By Terry Ingram, on 08-Jun-2013

A price of one million kroner - or five times the estimate - has helped offset some of the disappointment felt by the elderly Swedish vendor for being told a painting he had consigned was by Eugene von Guerard.


A price of one million kroner (hammer), $Au194,000 with premium - or five times the estimate - has been paid for Shipwreck off an Australian Coast by Eugene von Guerard at a Stockholm saleroom, writes Terry Ingram.

The price which with the auctioneer's buyers premium, took the total price paid to 1.225 million kroner (about $194,000) was paid at an auction house in Stockholm on June 6 for the sizeable 27 by 75 cm oil on canvas, catalogued as Shipwreck off an Australian Coast.

The vendor had inherited the work from his father-in-law who was, according to the auctioneer, a member of an eminent Swedish shipping family. Believing that it was the work of an important Russian marine artist, the vendor refused to accept the attribution.

This was despite being told of the correct attribution by three experts, the auctioneer, the auction house's painting specialist Mr Marc Maurie, and AASD's writer Terry Ingram.

The painting was sold at Stockholm's Auktionsverkt to an Australian buyer on the phone. 

The sleeper yet again proved the power of modern global communications to create interest in geographically distant objects as it was on the auction house's website, and picked up by

The signature of Eugene von Guerard was also present, together with the date, 1853.

The price would have been about the same if it had been sold as a work by the Russian - Armenian artist Ivan Aivazovsky whom the vendor thought was the artist, and had been sold as such, Mr Maurie conceded, although he had set the reserve very low at 150,000 kroner.

Aivazovsky is known to Swedish buyers but Von Guerard was not.

The Russian artist, who lived from 1817 to 1900 and who was a prolific painter of maritime paintings, has been caught up in the surge of the Russian painting market as new Russian petro-tsars entered the market, he explained.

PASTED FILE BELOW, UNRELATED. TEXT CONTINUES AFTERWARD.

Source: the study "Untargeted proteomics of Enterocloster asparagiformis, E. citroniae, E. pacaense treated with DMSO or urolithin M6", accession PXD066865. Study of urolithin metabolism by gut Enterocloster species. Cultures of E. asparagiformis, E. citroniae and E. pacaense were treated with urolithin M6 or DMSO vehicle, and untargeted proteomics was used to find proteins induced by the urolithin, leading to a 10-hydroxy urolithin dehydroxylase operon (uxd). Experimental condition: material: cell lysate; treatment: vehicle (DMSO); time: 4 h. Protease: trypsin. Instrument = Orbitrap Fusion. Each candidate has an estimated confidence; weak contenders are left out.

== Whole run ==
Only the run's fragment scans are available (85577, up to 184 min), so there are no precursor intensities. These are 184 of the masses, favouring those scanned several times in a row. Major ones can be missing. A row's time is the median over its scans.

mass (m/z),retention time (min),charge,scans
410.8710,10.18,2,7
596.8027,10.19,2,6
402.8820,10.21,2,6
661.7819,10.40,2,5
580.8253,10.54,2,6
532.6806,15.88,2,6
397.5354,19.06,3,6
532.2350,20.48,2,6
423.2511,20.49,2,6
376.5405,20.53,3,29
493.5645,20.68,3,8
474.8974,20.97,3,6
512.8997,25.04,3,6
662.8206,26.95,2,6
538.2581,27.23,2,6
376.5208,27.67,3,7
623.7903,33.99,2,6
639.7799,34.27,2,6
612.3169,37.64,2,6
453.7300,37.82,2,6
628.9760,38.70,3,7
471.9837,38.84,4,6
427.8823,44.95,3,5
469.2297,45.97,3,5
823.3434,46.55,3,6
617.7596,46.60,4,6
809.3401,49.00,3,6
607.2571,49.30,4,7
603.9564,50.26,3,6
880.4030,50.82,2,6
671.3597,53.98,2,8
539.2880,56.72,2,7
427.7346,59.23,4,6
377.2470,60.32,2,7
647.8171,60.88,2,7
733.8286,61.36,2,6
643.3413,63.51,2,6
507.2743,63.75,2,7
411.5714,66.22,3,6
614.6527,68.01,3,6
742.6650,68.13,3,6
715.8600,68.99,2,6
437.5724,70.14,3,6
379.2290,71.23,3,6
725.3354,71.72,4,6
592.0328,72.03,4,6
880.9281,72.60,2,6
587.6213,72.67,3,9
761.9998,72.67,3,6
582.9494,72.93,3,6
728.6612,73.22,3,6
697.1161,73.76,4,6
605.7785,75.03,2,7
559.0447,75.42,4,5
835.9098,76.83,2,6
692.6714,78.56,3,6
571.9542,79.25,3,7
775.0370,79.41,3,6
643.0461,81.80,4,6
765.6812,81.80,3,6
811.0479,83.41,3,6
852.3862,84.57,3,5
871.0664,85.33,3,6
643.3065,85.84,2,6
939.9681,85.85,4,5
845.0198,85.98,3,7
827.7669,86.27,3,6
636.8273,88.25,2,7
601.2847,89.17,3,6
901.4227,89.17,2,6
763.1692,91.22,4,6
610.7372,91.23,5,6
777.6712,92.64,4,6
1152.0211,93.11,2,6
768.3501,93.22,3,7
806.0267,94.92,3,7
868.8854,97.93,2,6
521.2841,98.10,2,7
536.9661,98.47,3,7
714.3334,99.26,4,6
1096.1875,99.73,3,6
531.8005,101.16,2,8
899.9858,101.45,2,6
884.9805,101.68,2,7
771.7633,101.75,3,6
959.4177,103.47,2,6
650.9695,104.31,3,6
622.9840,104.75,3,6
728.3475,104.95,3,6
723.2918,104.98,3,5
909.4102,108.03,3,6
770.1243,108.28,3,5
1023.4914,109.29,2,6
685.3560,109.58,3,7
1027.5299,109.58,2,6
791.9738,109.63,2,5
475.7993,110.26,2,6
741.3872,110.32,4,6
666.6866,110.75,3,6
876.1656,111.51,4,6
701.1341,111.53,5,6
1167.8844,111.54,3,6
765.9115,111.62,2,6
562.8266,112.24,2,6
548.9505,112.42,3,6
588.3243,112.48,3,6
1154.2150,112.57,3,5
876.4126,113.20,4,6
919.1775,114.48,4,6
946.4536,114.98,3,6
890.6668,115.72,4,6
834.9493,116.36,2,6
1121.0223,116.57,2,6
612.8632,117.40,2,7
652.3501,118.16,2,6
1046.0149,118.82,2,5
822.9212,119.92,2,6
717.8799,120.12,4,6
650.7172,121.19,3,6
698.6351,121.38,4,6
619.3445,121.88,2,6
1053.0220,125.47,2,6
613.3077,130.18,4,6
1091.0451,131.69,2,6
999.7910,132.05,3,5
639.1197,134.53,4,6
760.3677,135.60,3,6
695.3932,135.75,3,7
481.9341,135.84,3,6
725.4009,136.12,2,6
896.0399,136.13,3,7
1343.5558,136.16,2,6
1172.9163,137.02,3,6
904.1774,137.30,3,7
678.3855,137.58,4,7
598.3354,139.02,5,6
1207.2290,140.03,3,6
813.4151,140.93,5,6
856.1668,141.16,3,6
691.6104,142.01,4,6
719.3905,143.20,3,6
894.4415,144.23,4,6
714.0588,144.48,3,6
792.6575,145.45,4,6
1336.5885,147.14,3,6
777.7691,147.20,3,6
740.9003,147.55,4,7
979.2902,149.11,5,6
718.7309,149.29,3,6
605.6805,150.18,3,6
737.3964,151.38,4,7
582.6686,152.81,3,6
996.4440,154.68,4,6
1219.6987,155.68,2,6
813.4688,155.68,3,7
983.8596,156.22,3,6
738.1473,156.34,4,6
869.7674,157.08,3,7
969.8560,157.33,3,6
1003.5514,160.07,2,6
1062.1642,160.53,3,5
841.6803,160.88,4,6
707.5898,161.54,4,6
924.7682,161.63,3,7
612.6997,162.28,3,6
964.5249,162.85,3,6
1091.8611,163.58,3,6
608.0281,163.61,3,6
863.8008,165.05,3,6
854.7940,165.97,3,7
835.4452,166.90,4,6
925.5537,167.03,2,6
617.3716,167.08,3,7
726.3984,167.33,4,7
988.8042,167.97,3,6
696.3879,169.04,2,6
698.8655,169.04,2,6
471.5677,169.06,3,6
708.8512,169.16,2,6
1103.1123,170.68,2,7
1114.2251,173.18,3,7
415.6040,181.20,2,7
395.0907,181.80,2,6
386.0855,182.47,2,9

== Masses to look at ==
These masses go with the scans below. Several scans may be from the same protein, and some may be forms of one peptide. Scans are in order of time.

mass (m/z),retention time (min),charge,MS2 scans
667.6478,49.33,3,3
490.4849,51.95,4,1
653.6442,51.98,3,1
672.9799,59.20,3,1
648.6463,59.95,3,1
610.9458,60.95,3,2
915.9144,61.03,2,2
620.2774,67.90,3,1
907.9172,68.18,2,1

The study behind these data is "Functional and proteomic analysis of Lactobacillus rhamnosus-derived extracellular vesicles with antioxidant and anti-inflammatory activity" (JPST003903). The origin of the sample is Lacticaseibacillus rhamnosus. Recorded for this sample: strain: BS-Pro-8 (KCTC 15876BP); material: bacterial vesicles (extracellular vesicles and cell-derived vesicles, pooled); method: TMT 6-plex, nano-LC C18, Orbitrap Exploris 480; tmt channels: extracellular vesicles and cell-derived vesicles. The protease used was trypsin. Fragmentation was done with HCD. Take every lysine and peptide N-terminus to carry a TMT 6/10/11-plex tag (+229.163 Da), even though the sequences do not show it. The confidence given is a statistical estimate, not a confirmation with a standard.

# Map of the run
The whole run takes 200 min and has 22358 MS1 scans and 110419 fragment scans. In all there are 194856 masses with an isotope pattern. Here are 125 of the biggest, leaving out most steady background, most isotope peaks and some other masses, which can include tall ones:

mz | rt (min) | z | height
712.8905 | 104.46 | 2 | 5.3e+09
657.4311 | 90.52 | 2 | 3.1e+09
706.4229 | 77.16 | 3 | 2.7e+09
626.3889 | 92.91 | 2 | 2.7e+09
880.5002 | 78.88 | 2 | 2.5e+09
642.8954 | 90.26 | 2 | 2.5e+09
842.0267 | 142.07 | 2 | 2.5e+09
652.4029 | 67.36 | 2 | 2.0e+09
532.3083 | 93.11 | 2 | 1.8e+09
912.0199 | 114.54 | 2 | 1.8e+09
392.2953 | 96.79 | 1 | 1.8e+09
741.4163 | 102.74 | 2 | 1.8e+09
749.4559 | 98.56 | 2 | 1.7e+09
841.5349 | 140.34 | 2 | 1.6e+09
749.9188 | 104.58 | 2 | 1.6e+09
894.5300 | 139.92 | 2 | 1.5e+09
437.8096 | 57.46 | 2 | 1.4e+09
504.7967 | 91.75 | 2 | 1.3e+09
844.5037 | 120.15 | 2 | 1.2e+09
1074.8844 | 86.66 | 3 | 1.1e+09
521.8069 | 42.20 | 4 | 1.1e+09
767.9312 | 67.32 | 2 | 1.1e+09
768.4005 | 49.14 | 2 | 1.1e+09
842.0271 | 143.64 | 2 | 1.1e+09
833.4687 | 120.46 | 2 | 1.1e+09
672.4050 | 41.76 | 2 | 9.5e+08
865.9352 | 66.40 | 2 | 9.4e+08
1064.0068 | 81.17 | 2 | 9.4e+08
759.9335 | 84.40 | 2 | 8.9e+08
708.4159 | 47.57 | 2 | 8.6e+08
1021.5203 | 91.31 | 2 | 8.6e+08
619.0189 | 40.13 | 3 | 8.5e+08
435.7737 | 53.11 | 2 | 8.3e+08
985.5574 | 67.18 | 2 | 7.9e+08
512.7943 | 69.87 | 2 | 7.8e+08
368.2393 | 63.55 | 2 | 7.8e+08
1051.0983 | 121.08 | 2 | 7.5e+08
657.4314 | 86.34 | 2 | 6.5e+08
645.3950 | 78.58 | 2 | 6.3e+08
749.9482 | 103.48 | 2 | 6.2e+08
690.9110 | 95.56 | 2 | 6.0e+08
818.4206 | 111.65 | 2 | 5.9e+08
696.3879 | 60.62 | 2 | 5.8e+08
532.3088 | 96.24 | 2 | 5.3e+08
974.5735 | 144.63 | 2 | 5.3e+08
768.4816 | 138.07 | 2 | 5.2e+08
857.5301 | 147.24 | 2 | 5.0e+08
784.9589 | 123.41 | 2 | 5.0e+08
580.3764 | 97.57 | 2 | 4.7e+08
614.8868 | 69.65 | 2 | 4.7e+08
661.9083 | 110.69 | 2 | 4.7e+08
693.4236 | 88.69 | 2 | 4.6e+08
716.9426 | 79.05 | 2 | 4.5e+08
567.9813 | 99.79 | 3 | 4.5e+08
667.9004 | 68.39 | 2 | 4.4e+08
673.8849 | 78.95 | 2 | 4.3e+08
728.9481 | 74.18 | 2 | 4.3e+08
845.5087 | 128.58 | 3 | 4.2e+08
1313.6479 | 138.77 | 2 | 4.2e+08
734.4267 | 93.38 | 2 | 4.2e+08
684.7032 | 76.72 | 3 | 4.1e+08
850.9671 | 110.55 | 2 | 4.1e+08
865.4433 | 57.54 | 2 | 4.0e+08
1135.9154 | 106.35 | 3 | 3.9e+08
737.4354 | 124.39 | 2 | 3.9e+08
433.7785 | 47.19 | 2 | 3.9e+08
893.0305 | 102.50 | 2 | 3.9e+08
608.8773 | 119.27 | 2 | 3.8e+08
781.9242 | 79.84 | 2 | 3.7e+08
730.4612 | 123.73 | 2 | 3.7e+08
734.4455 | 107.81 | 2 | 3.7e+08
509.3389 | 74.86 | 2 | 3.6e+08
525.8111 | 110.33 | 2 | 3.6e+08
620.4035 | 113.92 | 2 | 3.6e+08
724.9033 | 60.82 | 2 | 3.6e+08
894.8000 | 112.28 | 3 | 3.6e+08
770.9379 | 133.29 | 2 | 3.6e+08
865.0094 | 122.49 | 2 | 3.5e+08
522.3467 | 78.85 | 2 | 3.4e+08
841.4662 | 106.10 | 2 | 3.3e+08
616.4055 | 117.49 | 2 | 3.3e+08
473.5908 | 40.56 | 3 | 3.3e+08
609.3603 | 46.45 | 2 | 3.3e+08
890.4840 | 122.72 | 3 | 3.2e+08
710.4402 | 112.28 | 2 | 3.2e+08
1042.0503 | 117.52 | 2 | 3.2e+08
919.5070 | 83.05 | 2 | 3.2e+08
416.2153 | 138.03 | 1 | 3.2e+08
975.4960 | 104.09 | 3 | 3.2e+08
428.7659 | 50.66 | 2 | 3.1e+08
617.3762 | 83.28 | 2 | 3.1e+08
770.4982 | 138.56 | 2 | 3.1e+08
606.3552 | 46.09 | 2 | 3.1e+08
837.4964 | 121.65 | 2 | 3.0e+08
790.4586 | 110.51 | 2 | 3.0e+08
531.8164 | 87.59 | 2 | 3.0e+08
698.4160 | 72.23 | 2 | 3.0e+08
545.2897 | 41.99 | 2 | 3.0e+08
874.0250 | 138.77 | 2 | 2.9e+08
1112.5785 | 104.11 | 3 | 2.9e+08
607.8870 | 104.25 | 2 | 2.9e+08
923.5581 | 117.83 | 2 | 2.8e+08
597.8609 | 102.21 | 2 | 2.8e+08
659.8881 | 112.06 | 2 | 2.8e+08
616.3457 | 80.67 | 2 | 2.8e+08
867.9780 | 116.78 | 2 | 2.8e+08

Both artists worked in similar detailed German romanticist manner and the von Guerard could easily have been mistaken for the Russian artist.

The painting is a very dramatic portrayal of a shipwreck against the fiery red sky of presumably an Antipodean sunset.

The price exceeds previously prices paid for von Guerard shipwrecks in Australia but the only work that has come up did not have the colour and intensity of the work sold in Stockholm.

Mr Maurie said the auction house was very satisfied with the result.

He did not believe that the subject matter - a stormy scene as opposed to a tranquil one - put local buyers off.

Swedes liked their ships, which were once an important part of the Swedish economy, in both situations.

There was a buyer in the room (thought to be Swedish) as well as three phone bidders.

Mr Maurie said that the painting attracted bidding from three different telephone bidders one of whom secured the work. 

Von Guerard is possibly the most internationally collected Australian artist in his potential market than any other Australian artist. 

Lord Andrew Lloyd Webber paid a record auction price of $1.92 million for the artist in 1996 when he purchased View of Geelong - a painting which he returned to Australia in an institutional sale several years later.

One shipwreck subject Shipwreck off the Coast has sold twice in the Australian saleroom for $118,000 and $94,000.

It was also a big picture, but not a dashing one, and this was some years ago.

About The Author

Terry Ingram inaugurated the weekly Saleroom column for the Australian Financial Review in 1969 and continued writing it for nearly 40 years, contributing over 7,000 articles. His scoops include the Whitlam Government's purchase of Blue Poles in 1973 and repeated fake scandals (from contemporary art to antique silver) and auction finds. He has closely followed the international art, collectors and antique markets to this day. Terry has also written two books on the subjects